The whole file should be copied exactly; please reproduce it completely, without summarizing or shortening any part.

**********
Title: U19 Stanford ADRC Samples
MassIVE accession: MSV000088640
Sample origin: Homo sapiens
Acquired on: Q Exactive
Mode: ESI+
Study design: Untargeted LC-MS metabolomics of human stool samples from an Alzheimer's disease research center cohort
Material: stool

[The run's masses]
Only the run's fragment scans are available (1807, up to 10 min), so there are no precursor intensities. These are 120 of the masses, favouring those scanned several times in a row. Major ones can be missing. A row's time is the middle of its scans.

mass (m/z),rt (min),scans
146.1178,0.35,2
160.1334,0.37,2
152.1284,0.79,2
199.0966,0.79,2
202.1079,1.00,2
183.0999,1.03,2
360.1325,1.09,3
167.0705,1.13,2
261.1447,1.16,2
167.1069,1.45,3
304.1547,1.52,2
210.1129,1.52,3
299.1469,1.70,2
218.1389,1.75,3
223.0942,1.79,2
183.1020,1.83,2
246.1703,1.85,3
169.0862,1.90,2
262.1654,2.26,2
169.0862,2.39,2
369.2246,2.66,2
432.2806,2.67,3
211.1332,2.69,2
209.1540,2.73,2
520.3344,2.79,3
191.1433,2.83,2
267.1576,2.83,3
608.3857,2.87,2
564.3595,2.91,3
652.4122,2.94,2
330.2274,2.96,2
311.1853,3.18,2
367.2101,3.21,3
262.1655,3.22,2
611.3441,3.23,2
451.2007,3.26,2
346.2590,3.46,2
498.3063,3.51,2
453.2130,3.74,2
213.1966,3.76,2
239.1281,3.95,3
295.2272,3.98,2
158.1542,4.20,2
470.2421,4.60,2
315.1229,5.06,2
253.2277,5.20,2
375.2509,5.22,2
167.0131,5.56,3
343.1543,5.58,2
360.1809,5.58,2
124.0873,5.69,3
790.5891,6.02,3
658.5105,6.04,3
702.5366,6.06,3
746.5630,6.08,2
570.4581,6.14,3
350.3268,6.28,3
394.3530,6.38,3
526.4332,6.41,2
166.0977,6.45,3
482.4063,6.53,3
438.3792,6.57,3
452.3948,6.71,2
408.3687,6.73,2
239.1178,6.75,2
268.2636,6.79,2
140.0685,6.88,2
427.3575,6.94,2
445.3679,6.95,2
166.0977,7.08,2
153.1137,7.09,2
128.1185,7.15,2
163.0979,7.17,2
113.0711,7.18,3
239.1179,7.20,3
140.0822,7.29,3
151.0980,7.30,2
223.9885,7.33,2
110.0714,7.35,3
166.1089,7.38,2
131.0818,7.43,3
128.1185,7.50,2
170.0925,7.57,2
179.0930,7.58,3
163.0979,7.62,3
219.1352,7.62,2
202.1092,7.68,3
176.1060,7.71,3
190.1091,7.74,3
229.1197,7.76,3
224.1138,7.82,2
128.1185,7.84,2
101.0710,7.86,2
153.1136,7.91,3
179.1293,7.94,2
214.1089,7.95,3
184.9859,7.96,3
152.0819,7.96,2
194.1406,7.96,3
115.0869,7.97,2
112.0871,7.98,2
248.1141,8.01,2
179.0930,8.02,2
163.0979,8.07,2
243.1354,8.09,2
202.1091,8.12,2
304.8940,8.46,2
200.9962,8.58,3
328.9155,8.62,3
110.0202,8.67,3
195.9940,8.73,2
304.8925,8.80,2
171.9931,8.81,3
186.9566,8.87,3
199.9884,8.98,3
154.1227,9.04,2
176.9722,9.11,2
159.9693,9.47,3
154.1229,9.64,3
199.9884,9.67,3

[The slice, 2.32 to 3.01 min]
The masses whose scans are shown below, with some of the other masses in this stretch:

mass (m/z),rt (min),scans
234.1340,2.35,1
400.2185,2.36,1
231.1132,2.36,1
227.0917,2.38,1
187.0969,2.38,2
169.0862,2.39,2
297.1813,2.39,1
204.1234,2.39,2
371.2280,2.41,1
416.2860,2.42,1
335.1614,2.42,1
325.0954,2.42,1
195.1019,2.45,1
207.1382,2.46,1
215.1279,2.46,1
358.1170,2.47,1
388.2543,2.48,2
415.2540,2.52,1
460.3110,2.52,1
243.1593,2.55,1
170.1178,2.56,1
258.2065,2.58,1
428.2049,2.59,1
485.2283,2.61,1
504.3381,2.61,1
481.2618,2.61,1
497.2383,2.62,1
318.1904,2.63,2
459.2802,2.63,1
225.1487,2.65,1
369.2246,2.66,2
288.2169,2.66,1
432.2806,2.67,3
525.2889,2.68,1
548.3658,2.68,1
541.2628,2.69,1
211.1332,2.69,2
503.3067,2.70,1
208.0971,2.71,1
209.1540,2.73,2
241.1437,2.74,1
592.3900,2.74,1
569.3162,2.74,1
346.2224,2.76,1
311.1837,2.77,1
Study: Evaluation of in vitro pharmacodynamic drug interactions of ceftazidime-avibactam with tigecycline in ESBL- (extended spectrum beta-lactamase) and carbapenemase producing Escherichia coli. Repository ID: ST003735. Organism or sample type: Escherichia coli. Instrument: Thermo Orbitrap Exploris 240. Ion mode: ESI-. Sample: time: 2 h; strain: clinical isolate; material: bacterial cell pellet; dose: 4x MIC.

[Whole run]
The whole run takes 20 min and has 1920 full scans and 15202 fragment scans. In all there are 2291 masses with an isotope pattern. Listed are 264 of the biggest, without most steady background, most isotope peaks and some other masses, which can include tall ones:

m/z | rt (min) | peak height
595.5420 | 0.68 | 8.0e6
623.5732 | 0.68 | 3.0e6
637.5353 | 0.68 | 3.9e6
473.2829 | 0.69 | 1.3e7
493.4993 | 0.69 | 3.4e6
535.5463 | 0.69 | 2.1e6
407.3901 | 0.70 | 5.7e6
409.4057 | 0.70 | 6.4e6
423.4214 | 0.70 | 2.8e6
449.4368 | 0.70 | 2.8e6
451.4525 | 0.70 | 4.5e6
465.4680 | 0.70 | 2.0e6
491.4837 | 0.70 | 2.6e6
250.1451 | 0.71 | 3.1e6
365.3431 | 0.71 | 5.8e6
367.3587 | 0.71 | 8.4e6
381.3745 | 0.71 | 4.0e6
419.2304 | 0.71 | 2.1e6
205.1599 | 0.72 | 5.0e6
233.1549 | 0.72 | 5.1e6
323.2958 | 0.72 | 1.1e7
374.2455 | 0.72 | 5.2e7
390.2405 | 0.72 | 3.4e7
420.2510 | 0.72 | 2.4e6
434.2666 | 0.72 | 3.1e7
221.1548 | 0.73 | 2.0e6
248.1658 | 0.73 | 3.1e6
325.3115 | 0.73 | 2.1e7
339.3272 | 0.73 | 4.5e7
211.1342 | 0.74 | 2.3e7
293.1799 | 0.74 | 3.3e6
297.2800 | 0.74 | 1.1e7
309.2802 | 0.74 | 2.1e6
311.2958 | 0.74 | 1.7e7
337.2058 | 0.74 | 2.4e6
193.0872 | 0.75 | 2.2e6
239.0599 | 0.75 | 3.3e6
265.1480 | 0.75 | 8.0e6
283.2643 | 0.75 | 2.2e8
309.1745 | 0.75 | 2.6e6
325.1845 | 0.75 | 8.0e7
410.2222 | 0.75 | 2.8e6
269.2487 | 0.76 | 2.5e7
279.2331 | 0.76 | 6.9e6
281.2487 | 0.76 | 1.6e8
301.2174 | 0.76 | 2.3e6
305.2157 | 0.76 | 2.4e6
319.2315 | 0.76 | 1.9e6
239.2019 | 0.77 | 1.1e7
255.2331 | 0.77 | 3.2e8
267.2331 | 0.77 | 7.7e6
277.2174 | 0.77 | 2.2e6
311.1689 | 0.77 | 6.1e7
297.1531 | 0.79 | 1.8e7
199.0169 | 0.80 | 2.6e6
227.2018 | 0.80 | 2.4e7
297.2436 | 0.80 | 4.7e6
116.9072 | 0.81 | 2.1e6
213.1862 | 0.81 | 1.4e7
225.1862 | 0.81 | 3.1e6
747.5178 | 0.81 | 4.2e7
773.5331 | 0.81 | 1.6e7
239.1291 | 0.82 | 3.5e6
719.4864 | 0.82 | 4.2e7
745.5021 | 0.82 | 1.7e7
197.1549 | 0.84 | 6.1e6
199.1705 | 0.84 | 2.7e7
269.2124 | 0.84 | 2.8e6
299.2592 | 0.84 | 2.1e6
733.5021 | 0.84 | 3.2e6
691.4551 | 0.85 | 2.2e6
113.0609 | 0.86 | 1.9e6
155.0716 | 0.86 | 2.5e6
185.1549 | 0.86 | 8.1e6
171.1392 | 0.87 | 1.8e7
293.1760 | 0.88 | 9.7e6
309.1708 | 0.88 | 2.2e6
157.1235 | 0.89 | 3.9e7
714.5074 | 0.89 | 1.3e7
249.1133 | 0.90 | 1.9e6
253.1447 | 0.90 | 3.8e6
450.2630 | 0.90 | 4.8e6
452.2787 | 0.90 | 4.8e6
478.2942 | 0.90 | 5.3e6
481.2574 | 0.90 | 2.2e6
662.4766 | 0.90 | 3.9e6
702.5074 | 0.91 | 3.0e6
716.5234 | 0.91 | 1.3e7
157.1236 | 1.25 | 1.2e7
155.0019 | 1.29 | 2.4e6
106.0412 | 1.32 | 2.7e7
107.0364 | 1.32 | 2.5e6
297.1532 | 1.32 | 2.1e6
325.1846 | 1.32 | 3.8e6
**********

Title: U19 Stanford ADRC Samples
MassIVE accession: MSV000088640
Sample origin: Homo sapiens
Acquired on: Q Exactive
Mode: ESI+
Study design: Untargeted LC-MS metabolomics of human stool samples from an Alzheimer's disease research center cohort
Material: stool

[The run's masses]
Only the run's fragment scans are available (1807, up to 10 min), so there are no precursor intensities. These are 120 of the masses, favouring those scanned several times in a row. Major ones can be missing. A row's time is the middle of its scans.

mass (m/z),rt (min),scans
146.1178,0.35,2
160.1334,0.37,2
152.1284,0.79,2
199.0966,0.79,2
202.1079,1.00,2
183.0999,1.03,2
360.1325,1.09,3
167.0705,1.13,2
261.1447,1.16,2
167.1069,1.45,3
304.1547,1.52,2
210.1129,1.52,3
299.1469,1.70,2
218.1389,1.75,3
223.0942,1.79,2
183.1020,1.83,2
246.1703,1.85,3
169.0862,1.90,2
262.1654,2.26,2
169.0862,2.39,2
369.2246,2.66,2
432.2806,2.67,3
211.1332,2.69,2
209.1540,2.73,2
520.3344,2.79,3
191.1433,2.83,2
267.1576,2.83,3
608.3857,2.87,2
564.3595,2.91,3
652.4122,2.94,2
330.2274,2.96,2
311.1853,3.18,2
367.2101,3.21,3
262.1655,3.22,2
611.3441,3.23,2
451.2007,3.26,2
346.2590,3.46,2
498.3063,3.51,2
453.2130,3.74,2
213.1966,3.76,2
239.1281,3.95,3
295.2272,3.98,2
158.1542,4.20,2
470.2421,4.60,2
315.1229,5.06,2
253.2277,5.20,2
375.2509,5.22,2
167.0131,5.56,3
343.1543,5.58,2
360.1809,5.58,2
124.0873,5.69,3
790.5891,6.02,3
658.5105,6.04,3
702.5366,6.06,3
746.5630,6.08,2
570.4581,6.14,3
350.3268,6.28,3
394.3530,6.38,3
526.4332,6.41,2
166.0977,6.45,3
482.4063,6.53,3
438.3792,6.57,3
452.3948,6.71,2
408.3687,6.73,2
239.1178,6.75,2
268.2636,6.79,2
140.0685,6.88,2
427.3575,6.94,2
445.3679,6.95,2
166.0977,7.08,2
153.1137,7.09,2
128.1185,7.15,2
163.0979,7.17,2
113.0711,7.18,3
239.1179,7.20,3
140.0822,7.29,3
151.0980,7.30,2
223.9885,7.33,2
110.0714,7.35,3
166.1089,7.38,2
131.0818,7.43,3
128.1185,7.50,2
170.0925,7.57,2
179.0930,7.58,3
163.0979,7.62,3
219.1352,7.62,2
202.1092,7.68,3
176.1060,7.71,3
190.1091,7.74,3
229.1197,7.76,3
224.1138,7.82,2
128.1185,7.84,2
101.0710,7.86,2
153.1136,7.91,3
179.1293,7.94,2
214.1089,7.95,3
184.9859,7.96,3
152.0819,7.96,2
194.1406,7.96,3
115.0869,7.97,2
112.0871,7.98,2
248.1141,8.01,2
179.0930,8.02,2
163.0979,8.07,2
243.1354,8.09,2
202.1091,8.12,2
304.8940,8.46,2
200.9962,8.58,3
328.9155,8.62,3
110.0202,8.67,3
195.9940,8.73,2
304.8925,8.80,2
171.9931,8.81,3
186.9566,8.87,3
199.9884,8.98,3
154.1227,9.04,2
176.9722,9.11,2
159.9693,9.47,3
154.1229,9.64,3
199.9884,9.67,3

[The slice, 2.32 to 3.01 min]
The masses whose scans are shown below, with some of the other masses in this stretch:

mass (m/z),rt (min),scans
234.1340,2.35,1
400.2185,2.36,1
231.1132,2.36,1
227.0917,2.38,1
187.0969,2.38,2
169.0862,2.39,2
297.1813,2.39,1
204.1234,2.39,2
371.2280,2.41,1
416.2860,2.42,1
335.1614,2.42,1
325.0954,2.42,1
195.1019,2.45,1
207.1382,2.46,1
215.1279,2.46,1
358.1170,2.47,1
388.2543,2.48,2
415.2540,2.52,1
460.3110,2.52,1
243.1593,2.55,1
170.1178,2.56,1
258.2065,2.58,1
428.2049,2.59,1
485.2283,2.61,1
504.3381,2.61,1
481.2618,2.61,1
497.2383,2.62,1
318.1904,2.63,2
459.2802,2.63,1
225.1487,2.65,1
369.2246,2.66,2
288.2169,2.66,1
432.2806,2.67,3
525.2889,2.68,1
548.3658,2.68,1
541.2628,2.69,1
211.1332,2.69,2
503.3067,2.70,1
208.0971,2.71,1
209.1540,2.73,2
241.1437,2.74,1
592.3900,2.74,1
569.3162,2.74,1
346.2224,2.76,1
311.1837,2.77,1
Study: Evaluation of in vitro pharmacodynamic drug interactions of ceftazidime-avibactam with tigecycline in ESBL- (extended spectrum beta-lactamase) and carbapenemase producing Escherichia coli. Repository ID: ST003735. Organism or sample type: Escherichia coli. Instrument: Thermo Orbitrap Exploris 240. Ion mode: ESI-. Sample: time: 2 h; strain: clinical isolate; material: bacterial cell pellet; dose: 4x MIC.

[Whole run]
The whole run takes 20 min and has 1920 full scans and 15202 fragment scans. In all there are 2291 masses with an isotope pattern. Listed are 264 of the biggest, without most steady background, most isotope peaks and some other masses, which can include tall ones:

m/z | rt (min) | peak height
595.5420 | 0.68 | 8.0e6
623.5732 | 0.68 | 3.0e6
637.5353 | 0.68 | 3.9e6
473.2829 | 0.69 | 1.3e7
493.4993 | 0.69 | 3.4e6
535.5463 | 0.69 | 2.1e6
407.3901 | 0.70 | 5.7e6
409.4057 | 0.70 | 6.4e6
423.4214 | 0.70 | 2.8e6
449.4368 | 0.70 | 2.8e6
451.4525 | 0.70 | 4.5e6
465.4680 | 0.70 | 2.0e6
491.4837 | 0.70 | 2.6e6
250.1451 | 0.71 | 3.1e6
365.3431 | 0.71 | 5.8e6
367.3587 | 0.71 | 8.4e6
381.3745 | 0.71 | 4.0e6
419.2304 | 0.71 | 2.1e6
205.1599 | 0.72 | 5.0e6
233.1549 | 0.72 | 5.1e6
323.2958 | 0.72 | 1.1e7
374.2455 | 0.72 | 5.2e7
390.2405 | 0.72 | 3.4e7
420.2510 | 0.72 | 2.4e6
434.2666 | 0.72 | 3.1e7
221.1548 | 0.73 | 2.0e6
248.1658 | 0.73 | 3.1e6
325.3115 | 0.73 | 2.1e7
339.3272 | 0.73 | 4.5e7
211.1342 | 0.74 | 2.3e7
293.1799 | 0.74 | 3.3e6
297.2800 | 0.74 | 1.1e7
309.2802 | 0.74 | 2.1e6
311.2958 | 0.74 | 1.7e7
337.2058 | 0.74 | 2.4e6
193.0872 | 0.75 | 2.2e6
239.0599 | 0.75 | 3.3e6
265.1480 | 0.75 | 8.0e6
283.2643 | 0.75 | 2.2e8
309.1745 | 0.75 | 2.6e6
325.1845 | 0.75 | 8.0e7
410.2222 | 0.75 | 2.8e6
269.2487 | 0.76 | 2.5e7
279.2331 | 0.76 | 6.9e6
281.2487 | 0.76 | 1.6e8
301.2174 | 0.76 | 2.3e6
305.2157 | 0.76 | 2.4e6
319.2315 | 0.76 | 1.9e6
239.2019 | 0.77 | 1.1e7
255.2331 | 0.77 | 3.2e8
267.2331 | 0.77 | 7.7e6
277.2174 | 0.77 | 2.2e6
311.1689 | 0.77 | 6.1e7
297.1531 | 0.79 | 1.8e7
199.0169 | 0.80 | 2.6e6
227.2018 | 0.80 | 2.4e7
297.2436 | 0.80 | 4.7e6
116.9072 | 0.81 | 2.1e6
213.1862 | 0.81 | 1.4e7
225.1862 | 0.81 | 3.1e6
747.5178 | 0.81 | 4.2e7
773.5331 | 0.81 | 1.6e7
239.1291 | 0.82 | 3.5e6
719.4864 | 0.82 | 4.2e7
745.5021 | 0.82 | 1.7e7
197.1549 | 0.84 | 6.1e6
199.1705 | 0.84 | 2.7e7
269.2124 | 0.84 | 2.8e6
299.2592 | 0.84 | 2.1e6
733.5021 | 0.84 | 3.2e6
691.4551 | 0.85 | 2.2e6
113.0609 | 0.86 | 1.9e6
155.0716 | 0.86 | 2.5e6
185.1549 | 0.86 | 8.1e6
171.1392 | 0.87 | 1.8e7
293.1760 | 0.88 | 9.7e6
309.1708 | 0.88 | 2.2e6
157.1235 | 0.89 | 3.9e7
714.5074 | 0.89 | 1.3e7
249.1133 | 0.90 | 1.9e6
253.1447 | 0.90 | 3.8e6
450.2630 | 0.90 | 4.8e6
452.2787 | 0.90 | 4.8e6
478.2942 | 0.90 | 5.3e6
481.2574 | 0.90 | 2.2e6
662.4766 | 0.90 | 3.9e6
702.5074 | 0.91 | 3.0e6
716.5234 | 0.91 | 1.3e7
157.1236 | 1.25 | 1.2e7
155.0019 | 1.29 | 2.4e6
106.0412 | 1.32 | 2.7e7
107.0364 | 1.32 | 2.5e6
297.1532 | 1.32 | 2.1e6
325.1846 | 1.32 | 3.8e6